Opening the 50th International Film Festival Rotterdam is Anders Thomas Jensen’s entertaining rollercoaster of a film Riders of Justice, following a soldier named Markus (Mads Mikkelsen) who risks it all to take revenge on the criminals that may or may not have had something to do with the untimely death his beloved wife. Although this film is neither genre-defying nor age-defining, its touching message is executed methodically.
Mikkelsen is, as expected, the star of the show, hiding a vulnerable core. The moment we meet Markus, he seems like a responsible parent. Hardened by his time in the military, he comforts his daughter through the funeral ceremony without shedding a single tear himself.
But then he starts drinking… and smoking… and punching people in the face. When two hairy, unemployed statisticians show up at his doorstep and tell him the accident that killed his wife possibly wasn’t an accident at all, Markus accepts their outrageous hypothesis without any real questioning whatsoever. In other words: he isn’t looking for truth so much an excuse to vent his fury.
Markus’ self-destructive grieving process may be the film’s strongest center of gravity, but it’s not its only one. The supporting cast has its own demons, and these often vie for the viewer’s attention. Overweight hacker Emmenthaler joins Markus on his trip to the dark side but turns back before it’s too late. His colleague Lennart teases an unspoken history of abuse that is never fully explained, yet evidently informs his character.
Then there’s Otto (Nikolaj Lie Kaas), a probability-obsessed researcher with a paralyzed arm who acts as a thematical foil for Markus. Unlike the hellbent protagonist, Otto knows better than to point fingers. There are no accidents, he yields, but the number of moving parts factored into any cause-and-effect-scenario has to be so mindbogglingly huge there might as well be no underlying reason for anything at all.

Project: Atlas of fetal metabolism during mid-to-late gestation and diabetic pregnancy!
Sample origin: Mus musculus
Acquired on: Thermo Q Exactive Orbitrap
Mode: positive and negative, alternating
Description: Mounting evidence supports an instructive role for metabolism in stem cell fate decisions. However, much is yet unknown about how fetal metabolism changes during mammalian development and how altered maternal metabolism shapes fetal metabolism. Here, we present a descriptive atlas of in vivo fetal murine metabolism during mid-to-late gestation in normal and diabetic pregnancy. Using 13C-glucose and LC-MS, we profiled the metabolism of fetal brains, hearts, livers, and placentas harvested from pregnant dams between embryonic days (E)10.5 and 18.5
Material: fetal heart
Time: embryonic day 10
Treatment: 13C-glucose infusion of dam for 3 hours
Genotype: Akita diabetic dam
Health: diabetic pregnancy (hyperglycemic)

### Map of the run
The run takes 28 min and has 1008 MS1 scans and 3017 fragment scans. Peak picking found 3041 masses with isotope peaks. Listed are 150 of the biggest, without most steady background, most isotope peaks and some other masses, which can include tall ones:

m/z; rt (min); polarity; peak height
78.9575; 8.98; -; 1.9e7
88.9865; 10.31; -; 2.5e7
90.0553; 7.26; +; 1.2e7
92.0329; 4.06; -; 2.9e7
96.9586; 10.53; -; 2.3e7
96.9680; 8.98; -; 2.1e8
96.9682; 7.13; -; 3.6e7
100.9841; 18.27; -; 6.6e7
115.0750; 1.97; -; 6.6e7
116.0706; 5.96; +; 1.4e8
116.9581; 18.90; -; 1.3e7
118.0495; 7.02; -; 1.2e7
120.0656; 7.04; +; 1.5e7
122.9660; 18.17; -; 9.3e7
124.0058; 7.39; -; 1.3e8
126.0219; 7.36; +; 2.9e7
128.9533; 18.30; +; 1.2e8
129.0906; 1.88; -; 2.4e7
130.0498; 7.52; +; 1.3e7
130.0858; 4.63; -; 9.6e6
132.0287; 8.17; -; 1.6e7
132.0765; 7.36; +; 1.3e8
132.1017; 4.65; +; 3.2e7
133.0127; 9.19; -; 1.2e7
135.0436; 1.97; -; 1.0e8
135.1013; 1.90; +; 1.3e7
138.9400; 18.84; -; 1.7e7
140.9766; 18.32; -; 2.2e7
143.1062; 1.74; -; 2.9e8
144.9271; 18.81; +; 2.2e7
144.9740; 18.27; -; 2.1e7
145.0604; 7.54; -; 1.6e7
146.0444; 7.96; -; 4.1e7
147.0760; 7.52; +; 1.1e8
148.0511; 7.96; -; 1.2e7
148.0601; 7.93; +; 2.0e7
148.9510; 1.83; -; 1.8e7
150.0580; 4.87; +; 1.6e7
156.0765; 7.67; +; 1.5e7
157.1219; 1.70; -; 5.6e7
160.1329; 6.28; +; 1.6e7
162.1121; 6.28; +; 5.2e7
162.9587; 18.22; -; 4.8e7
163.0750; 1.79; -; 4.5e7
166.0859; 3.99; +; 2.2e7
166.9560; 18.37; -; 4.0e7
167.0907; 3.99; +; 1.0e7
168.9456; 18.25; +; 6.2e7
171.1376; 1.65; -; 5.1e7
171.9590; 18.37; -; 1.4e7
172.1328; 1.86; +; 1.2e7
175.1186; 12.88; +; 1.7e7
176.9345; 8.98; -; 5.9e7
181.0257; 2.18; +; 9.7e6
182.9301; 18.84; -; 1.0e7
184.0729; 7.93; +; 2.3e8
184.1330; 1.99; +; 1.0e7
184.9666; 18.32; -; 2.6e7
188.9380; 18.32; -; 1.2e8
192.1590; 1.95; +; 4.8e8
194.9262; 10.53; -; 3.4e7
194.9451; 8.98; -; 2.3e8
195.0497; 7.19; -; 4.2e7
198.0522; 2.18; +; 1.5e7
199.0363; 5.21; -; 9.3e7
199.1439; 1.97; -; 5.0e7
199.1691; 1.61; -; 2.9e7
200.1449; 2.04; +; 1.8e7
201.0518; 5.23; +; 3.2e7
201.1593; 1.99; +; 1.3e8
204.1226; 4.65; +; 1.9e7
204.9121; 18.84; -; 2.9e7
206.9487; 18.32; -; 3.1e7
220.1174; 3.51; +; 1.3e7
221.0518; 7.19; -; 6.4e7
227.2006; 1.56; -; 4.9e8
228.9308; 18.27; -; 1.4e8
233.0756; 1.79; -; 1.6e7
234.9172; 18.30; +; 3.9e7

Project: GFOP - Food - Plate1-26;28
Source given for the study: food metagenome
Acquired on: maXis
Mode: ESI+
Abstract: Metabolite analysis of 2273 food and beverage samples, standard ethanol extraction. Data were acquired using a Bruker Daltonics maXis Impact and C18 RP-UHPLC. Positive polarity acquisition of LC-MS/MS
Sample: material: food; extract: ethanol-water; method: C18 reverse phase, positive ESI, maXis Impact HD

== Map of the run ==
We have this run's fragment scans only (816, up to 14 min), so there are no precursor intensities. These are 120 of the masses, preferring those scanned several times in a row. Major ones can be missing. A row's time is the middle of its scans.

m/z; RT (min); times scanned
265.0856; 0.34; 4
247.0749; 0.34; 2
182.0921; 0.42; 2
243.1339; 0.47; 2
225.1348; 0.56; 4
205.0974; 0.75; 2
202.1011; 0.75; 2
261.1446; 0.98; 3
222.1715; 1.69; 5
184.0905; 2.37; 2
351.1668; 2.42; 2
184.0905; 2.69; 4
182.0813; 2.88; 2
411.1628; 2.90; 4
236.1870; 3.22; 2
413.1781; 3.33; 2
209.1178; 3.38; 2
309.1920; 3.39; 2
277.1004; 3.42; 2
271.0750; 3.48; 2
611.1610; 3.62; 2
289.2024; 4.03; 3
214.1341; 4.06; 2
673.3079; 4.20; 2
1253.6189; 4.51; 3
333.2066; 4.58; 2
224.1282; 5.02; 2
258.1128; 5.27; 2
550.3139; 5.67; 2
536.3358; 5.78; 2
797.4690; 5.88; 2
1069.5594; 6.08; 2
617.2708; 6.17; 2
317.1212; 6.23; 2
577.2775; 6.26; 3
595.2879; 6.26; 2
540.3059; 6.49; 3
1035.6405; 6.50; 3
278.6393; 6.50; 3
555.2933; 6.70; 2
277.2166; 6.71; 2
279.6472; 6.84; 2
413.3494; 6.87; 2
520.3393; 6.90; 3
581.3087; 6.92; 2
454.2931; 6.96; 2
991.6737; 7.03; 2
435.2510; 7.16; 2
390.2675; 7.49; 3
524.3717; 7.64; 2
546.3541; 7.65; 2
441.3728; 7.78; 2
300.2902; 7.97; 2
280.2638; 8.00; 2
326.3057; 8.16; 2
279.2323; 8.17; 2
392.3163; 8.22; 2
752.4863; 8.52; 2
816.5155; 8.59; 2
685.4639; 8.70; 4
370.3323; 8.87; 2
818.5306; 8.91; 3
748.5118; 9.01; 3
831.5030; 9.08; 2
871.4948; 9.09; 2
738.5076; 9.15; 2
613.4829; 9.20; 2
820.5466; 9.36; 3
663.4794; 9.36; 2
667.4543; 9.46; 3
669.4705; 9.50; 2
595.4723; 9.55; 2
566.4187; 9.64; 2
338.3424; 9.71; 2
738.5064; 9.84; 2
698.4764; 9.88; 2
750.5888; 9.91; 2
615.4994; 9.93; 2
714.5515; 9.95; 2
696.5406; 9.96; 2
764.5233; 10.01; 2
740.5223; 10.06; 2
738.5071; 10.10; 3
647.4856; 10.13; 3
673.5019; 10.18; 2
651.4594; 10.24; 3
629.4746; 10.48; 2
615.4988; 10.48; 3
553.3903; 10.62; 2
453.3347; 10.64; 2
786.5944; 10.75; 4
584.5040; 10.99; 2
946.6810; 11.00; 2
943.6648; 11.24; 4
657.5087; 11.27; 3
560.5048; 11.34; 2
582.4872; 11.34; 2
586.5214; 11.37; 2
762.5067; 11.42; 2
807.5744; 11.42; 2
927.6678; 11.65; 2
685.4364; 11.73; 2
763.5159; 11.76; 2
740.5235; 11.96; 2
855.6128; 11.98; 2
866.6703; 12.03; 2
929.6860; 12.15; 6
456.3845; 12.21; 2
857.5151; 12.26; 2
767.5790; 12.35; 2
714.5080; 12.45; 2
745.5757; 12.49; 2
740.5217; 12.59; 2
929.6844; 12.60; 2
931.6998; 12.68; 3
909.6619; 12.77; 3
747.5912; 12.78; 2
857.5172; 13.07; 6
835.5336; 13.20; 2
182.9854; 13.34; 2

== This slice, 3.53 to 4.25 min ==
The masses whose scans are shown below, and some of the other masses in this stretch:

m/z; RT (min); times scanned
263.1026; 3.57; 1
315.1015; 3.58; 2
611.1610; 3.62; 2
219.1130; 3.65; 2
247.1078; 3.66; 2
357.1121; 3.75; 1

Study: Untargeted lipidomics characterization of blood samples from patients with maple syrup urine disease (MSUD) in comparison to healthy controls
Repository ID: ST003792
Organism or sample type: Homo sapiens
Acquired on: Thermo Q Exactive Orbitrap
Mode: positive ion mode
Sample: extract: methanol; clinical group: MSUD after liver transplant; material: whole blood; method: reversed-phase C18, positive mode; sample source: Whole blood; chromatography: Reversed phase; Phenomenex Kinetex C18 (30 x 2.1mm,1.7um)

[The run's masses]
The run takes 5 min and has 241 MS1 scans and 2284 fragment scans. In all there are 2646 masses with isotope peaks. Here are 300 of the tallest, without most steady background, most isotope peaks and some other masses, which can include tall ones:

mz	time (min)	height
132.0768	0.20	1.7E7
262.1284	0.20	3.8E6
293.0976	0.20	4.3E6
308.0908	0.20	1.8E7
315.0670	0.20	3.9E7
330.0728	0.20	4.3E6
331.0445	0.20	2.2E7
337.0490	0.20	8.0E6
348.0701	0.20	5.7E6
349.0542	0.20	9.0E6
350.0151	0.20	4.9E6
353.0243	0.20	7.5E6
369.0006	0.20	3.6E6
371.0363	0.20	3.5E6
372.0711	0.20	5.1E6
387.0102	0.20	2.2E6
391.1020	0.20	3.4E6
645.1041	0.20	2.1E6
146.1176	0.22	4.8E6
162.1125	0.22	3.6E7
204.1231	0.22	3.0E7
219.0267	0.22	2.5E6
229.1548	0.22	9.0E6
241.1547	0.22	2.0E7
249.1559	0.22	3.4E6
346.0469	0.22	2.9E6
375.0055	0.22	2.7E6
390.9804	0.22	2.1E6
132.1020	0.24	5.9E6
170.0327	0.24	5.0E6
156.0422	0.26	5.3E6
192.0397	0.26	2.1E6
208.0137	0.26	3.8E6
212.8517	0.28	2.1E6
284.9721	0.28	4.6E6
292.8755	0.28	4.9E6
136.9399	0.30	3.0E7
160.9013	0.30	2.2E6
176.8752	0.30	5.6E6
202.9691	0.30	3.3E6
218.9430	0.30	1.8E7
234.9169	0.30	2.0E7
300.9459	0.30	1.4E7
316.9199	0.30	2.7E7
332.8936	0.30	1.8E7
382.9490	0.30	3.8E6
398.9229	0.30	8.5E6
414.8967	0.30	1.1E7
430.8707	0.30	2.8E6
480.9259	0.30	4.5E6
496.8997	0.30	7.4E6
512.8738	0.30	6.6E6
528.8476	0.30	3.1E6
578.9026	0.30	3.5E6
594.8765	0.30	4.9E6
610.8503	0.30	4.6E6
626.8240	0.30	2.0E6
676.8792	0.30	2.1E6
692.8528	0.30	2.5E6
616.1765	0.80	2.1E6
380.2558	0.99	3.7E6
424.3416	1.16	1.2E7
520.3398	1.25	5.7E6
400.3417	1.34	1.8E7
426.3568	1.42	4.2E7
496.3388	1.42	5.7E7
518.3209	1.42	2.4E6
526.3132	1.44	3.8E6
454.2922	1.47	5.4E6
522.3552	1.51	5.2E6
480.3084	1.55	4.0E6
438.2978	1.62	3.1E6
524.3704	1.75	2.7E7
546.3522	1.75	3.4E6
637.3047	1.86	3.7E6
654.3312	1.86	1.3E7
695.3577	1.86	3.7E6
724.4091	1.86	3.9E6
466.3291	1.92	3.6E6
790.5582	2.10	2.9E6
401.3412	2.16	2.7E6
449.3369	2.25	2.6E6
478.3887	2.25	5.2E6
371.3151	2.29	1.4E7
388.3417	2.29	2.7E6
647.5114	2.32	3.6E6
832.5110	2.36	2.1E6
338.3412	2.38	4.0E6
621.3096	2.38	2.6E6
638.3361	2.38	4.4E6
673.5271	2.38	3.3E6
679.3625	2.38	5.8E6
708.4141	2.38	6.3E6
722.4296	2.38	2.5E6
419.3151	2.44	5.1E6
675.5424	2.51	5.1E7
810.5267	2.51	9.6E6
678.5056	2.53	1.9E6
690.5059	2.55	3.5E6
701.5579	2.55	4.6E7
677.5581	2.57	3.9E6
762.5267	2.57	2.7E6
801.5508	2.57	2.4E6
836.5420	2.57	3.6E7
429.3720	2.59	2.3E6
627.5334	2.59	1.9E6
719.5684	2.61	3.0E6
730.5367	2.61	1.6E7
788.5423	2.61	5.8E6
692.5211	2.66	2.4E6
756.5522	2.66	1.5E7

Granted, this is no highbrow thesis, but Jensen manages to avoid turning it into a cliché, and that’s admirable. The fact that this thesis also provides an ample excuse for the film’s seemingly circumstantial setup is just icing on the cake. In the hands of a less skilled filmmaker, the inclusion of so many colorful characters, not to mention the meandering roads they take, might come across as arbitrary and pointless.
In Riders, they serve a thematic purpose. Carnivalesque scenes aren’t there to surprise and disorient––although that’s important as well––but convey information. When a character does something surprising, like show their bare bottom in the middle of a picturesque Danish field or assemble an assault rifle in the blink of an eye, that’s not just there for cheap laughs; there’s a reason for the action. The viewers might not always get to figure out what that reason is. The characters themselves might not either. But it’s there, and that’s what matters.
Riders of Justice premiered at IFFR.